Our 12-member delegation had already sampled some of the tasty chocolate, and that evening at the Place Abbe Gregoire, we were entertained by a fabulous historic reenactment of the island’s 1848 Emancipation. The delegation was given a special introduction by the president’s representative, which received a resounding ovation from the thousands assembled to see the spectacular mixed-media presentation, with a huge screen depicting a variety of images as musicians and dancers cavorted on stage. The Olympic-styled occasion was given added significance with the presence of Archbishop David Macaire and Fort-de-France’s Mayor Didier Laguerre. “I think the troupe would go over well during Harlem Week,” Williams remarked to Laguerre.

Still feeling the vibes from the previous night, our delegation, which included Patricia Ricketts, vice president of the GHCC; Dr. Enrique Riggs, chairman of the GHCC International Affairs Committee; Karl and Faye Rodney, publisher and president of NY CARIB News; Gregory Campbell, president of Rainmaker and chairman of GHCC International Development Committee; attorney Larry Frazier, chair of the Anacostia Museum, Washington, D.C., and vice chairman of the GHCC Arts & Culture Committee; Kim Mitchell, a former vice president of JPMorgan Chase, senior member of GHCC Harlem Music Festival Committee; David Laufer, senior partner of Strategies & Communications and member of the Harlem Week planning committee; the Rev. Dennis Dillon, publisher of the New York Christian Times; Katsuya Abe, GHCC International special event producer; and this senior reporter, representing the New York Amsterdam News, were driven to Saint Joseph, a city about a half hour away.

The first thing you see there are three red, black and green flags unfurled and flying above the land, waiting for the planting ritual that happens each year on the property owned by Laurent Alex. Many of those milling about the compound or farming together wore green T-shirts emblematic of their connection to Lasote. Armed with picks and hoes, they chopped up a quarter of acre of land. All the while, explained historian and guide Marie-Annick Paulin-Pyram, drummers kept up a rhythmic beat in time with the workers tilling the soil.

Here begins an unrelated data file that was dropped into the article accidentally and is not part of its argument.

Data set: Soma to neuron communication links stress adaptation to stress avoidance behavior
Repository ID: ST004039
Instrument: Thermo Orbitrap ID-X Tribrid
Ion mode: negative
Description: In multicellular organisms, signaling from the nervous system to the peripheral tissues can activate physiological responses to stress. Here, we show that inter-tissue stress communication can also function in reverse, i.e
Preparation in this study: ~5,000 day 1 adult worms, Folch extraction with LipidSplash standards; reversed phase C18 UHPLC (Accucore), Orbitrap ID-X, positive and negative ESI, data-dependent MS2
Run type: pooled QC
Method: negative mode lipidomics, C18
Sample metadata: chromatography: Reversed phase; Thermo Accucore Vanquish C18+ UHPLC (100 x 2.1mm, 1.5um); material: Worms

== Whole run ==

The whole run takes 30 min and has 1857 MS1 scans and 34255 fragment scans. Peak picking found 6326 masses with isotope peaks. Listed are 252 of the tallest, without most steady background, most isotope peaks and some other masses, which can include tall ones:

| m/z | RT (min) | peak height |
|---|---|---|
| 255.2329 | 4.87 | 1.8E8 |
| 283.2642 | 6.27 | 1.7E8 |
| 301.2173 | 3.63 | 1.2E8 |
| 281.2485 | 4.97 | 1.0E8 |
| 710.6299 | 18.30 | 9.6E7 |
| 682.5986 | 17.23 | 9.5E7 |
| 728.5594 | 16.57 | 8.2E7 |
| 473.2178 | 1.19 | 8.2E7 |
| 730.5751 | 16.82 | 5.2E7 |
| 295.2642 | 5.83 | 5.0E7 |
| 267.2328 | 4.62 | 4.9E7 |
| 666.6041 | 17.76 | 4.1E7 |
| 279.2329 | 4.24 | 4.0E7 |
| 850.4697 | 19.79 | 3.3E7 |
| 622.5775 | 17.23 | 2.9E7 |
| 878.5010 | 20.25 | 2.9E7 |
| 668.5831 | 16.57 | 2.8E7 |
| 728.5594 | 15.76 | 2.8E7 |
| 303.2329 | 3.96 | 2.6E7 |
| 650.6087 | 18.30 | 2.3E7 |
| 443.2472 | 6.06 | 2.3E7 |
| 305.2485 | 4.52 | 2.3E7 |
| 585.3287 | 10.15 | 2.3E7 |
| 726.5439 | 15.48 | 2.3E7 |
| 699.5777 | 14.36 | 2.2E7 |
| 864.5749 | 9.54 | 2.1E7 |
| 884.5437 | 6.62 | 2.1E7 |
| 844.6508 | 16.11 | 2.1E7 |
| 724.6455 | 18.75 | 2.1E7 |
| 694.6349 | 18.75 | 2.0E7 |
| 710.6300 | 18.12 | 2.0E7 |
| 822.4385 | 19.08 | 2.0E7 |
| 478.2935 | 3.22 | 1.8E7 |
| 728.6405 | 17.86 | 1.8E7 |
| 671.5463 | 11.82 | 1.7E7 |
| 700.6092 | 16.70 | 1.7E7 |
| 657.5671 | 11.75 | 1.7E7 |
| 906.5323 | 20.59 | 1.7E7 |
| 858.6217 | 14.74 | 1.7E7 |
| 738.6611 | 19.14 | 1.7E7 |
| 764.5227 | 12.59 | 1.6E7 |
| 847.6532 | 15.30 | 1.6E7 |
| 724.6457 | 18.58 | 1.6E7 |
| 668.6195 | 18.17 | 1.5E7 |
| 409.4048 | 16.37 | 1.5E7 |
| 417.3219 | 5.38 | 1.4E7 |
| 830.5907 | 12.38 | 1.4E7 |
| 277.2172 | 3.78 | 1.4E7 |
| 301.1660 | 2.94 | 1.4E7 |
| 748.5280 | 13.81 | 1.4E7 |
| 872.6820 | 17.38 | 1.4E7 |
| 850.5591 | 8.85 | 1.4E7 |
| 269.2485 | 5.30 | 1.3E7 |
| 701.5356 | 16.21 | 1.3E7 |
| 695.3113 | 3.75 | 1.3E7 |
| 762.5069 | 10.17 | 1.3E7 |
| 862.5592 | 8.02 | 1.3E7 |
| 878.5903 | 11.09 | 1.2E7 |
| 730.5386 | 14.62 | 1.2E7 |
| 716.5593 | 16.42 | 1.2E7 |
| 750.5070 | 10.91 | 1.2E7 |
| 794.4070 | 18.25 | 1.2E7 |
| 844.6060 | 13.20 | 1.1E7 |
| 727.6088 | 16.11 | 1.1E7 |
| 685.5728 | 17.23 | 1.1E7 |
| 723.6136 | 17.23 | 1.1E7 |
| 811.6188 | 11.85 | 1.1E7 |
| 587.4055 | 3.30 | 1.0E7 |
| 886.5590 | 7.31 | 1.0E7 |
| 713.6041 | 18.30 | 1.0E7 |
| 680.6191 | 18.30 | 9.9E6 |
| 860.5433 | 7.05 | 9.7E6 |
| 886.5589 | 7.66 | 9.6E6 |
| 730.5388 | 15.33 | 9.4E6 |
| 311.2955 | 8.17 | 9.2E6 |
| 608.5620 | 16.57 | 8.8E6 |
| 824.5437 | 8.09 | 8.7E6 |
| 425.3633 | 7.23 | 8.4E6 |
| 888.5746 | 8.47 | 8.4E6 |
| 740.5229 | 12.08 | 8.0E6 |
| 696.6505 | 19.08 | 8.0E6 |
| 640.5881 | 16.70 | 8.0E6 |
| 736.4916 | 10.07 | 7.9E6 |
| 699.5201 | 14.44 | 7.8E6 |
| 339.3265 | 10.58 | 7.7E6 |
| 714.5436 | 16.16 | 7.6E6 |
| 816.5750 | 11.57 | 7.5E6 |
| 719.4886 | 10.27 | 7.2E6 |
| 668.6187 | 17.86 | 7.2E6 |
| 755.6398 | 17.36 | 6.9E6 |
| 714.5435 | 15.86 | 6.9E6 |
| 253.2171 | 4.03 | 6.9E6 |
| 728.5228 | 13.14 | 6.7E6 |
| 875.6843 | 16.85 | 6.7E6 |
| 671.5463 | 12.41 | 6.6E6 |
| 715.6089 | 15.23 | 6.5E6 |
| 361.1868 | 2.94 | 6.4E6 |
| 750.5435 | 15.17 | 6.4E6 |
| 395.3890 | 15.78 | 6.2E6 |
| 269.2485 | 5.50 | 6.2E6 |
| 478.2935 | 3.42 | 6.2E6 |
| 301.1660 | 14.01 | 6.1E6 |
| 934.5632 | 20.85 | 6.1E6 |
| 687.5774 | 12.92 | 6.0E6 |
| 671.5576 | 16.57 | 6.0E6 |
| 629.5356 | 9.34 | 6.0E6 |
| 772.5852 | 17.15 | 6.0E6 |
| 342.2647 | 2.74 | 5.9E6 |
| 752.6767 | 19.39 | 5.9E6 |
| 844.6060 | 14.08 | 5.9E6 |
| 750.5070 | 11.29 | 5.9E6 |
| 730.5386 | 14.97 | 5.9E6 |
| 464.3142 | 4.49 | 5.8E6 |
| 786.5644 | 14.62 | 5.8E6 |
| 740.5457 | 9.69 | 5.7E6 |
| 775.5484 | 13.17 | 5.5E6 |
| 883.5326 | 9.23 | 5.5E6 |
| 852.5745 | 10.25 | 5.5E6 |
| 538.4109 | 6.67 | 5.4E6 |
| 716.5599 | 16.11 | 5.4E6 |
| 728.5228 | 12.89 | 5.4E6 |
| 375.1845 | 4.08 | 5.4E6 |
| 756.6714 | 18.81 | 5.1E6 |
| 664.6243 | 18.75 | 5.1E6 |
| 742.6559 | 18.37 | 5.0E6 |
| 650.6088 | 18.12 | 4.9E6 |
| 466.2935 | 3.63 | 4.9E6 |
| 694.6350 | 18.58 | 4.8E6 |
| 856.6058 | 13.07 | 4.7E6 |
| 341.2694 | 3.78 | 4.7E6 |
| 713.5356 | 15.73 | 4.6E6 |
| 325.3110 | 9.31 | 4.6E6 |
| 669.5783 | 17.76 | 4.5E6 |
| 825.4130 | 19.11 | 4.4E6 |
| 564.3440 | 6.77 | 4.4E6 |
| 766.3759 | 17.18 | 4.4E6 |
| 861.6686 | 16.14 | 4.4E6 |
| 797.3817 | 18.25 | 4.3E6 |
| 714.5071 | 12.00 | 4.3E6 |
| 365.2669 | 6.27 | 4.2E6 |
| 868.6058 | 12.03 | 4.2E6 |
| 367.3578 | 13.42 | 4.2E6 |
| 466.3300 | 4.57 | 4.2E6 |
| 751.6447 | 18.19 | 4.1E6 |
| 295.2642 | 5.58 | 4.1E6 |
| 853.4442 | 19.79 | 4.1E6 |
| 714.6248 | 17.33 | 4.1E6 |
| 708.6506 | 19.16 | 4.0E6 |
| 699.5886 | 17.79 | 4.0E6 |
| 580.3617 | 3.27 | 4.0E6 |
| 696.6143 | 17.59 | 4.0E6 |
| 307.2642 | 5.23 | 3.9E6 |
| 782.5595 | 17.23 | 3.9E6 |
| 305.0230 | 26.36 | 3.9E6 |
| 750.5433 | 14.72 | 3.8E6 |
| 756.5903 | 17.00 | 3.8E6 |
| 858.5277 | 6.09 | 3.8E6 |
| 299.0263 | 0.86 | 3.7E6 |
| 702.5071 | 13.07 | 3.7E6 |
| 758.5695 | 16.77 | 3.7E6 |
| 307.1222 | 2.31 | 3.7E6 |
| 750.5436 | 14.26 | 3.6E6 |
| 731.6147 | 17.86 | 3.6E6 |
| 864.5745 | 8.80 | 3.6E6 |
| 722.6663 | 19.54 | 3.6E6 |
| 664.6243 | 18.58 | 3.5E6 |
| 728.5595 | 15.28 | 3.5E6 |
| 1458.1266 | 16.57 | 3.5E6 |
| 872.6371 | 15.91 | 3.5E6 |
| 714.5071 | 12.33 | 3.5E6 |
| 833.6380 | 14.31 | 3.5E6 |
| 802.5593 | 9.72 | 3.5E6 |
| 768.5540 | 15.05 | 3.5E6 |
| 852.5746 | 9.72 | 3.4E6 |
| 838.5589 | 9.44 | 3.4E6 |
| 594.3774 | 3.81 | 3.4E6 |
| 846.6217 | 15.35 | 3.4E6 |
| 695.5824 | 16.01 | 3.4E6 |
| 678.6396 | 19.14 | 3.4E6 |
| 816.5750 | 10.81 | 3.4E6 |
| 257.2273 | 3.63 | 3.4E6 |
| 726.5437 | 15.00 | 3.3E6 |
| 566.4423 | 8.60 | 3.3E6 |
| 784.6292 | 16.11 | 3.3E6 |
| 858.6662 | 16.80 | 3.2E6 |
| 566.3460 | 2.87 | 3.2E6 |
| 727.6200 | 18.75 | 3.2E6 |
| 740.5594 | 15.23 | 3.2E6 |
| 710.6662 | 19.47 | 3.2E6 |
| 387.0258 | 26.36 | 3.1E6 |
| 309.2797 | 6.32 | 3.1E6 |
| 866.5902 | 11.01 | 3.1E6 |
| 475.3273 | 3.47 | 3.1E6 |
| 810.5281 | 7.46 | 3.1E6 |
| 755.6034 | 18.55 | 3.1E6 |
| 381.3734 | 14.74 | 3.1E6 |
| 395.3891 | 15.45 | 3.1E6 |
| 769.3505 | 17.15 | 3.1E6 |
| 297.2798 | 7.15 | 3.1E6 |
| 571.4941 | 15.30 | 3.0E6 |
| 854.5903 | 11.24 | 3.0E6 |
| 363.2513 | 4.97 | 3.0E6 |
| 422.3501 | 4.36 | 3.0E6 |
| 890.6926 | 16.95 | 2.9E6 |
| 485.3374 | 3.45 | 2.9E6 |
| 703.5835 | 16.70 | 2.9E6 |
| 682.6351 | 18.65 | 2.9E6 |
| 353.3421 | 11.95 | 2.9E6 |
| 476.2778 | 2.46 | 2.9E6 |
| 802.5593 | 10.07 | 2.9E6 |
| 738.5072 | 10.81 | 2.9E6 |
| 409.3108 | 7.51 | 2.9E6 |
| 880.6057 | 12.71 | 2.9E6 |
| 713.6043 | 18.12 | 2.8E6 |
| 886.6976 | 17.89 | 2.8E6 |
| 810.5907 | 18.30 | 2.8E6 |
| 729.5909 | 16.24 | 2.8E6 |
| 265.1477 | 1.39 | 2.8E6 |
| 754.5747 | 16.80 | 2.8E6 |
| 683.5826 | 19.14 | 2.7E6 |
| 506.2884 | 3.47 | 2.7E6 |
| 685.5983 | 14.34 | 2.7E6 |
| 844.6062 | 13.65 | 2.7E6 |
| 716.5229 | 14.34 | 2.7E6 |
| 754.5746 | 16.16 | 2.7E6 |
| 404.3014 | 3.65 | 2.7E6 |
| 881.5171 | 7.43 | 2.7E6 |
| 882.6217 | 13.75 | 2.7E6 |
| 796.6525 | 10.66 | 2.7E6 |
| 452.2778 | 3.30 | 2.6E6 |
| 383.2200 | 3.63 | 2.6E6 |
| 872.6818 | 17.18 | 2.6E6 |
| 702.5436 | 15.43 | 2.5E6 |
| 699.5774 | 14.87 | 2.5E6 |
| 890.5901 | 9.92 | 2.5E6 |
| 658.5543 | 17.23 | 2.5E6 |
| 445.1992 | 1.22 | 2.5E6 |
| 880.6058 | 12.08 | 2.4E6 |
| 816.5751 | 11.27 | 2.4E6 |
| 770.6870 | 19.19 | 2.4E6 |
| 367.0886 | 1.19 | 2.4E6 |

With the work done, our group was treated to a traditional Martinique native feast, and it was an elaborate communal spread with bread crumbs, fish, bread fruit and a sauce atop palm fronds. All were invited to partake of the three-table long meal. The meal, lecture and watching workers in an age-old tradition was in keeping with the communal atmosphere of a Maroon community.

At a concluding press meeting and conference, with Martinique television, radio and print in attendance, the delegation heard more of the island’s development plans and the possible ties to Harlem from Jean Crusol, president of Martinique Development, and Luc Louison Clemente, president of Invest Martinique and mayor of Schoelcher, another key town. Their comments echoed what the group had heard from previous representatives and prepared us for the closing remarks from Serge Letchimy, president of the Martinique Regional Council, during a farewell dinner at the luxurious La Suite Ville boutique and Zandoli restaurant.

“We look forward to our ongoing contact and developing lasting relationships with Harlem and the chamber, and it is important to us to make this happen,” Letchimy said with great enthusiasm.

“And the feelings are mutual and this promises to be a very fruitful relationship,” Williams said.

Surrounded by the colorful paintings of Ponce, with its cubist style that competed with the meal and bonhomie, the tour ended as it began—on a high note and with great expectations.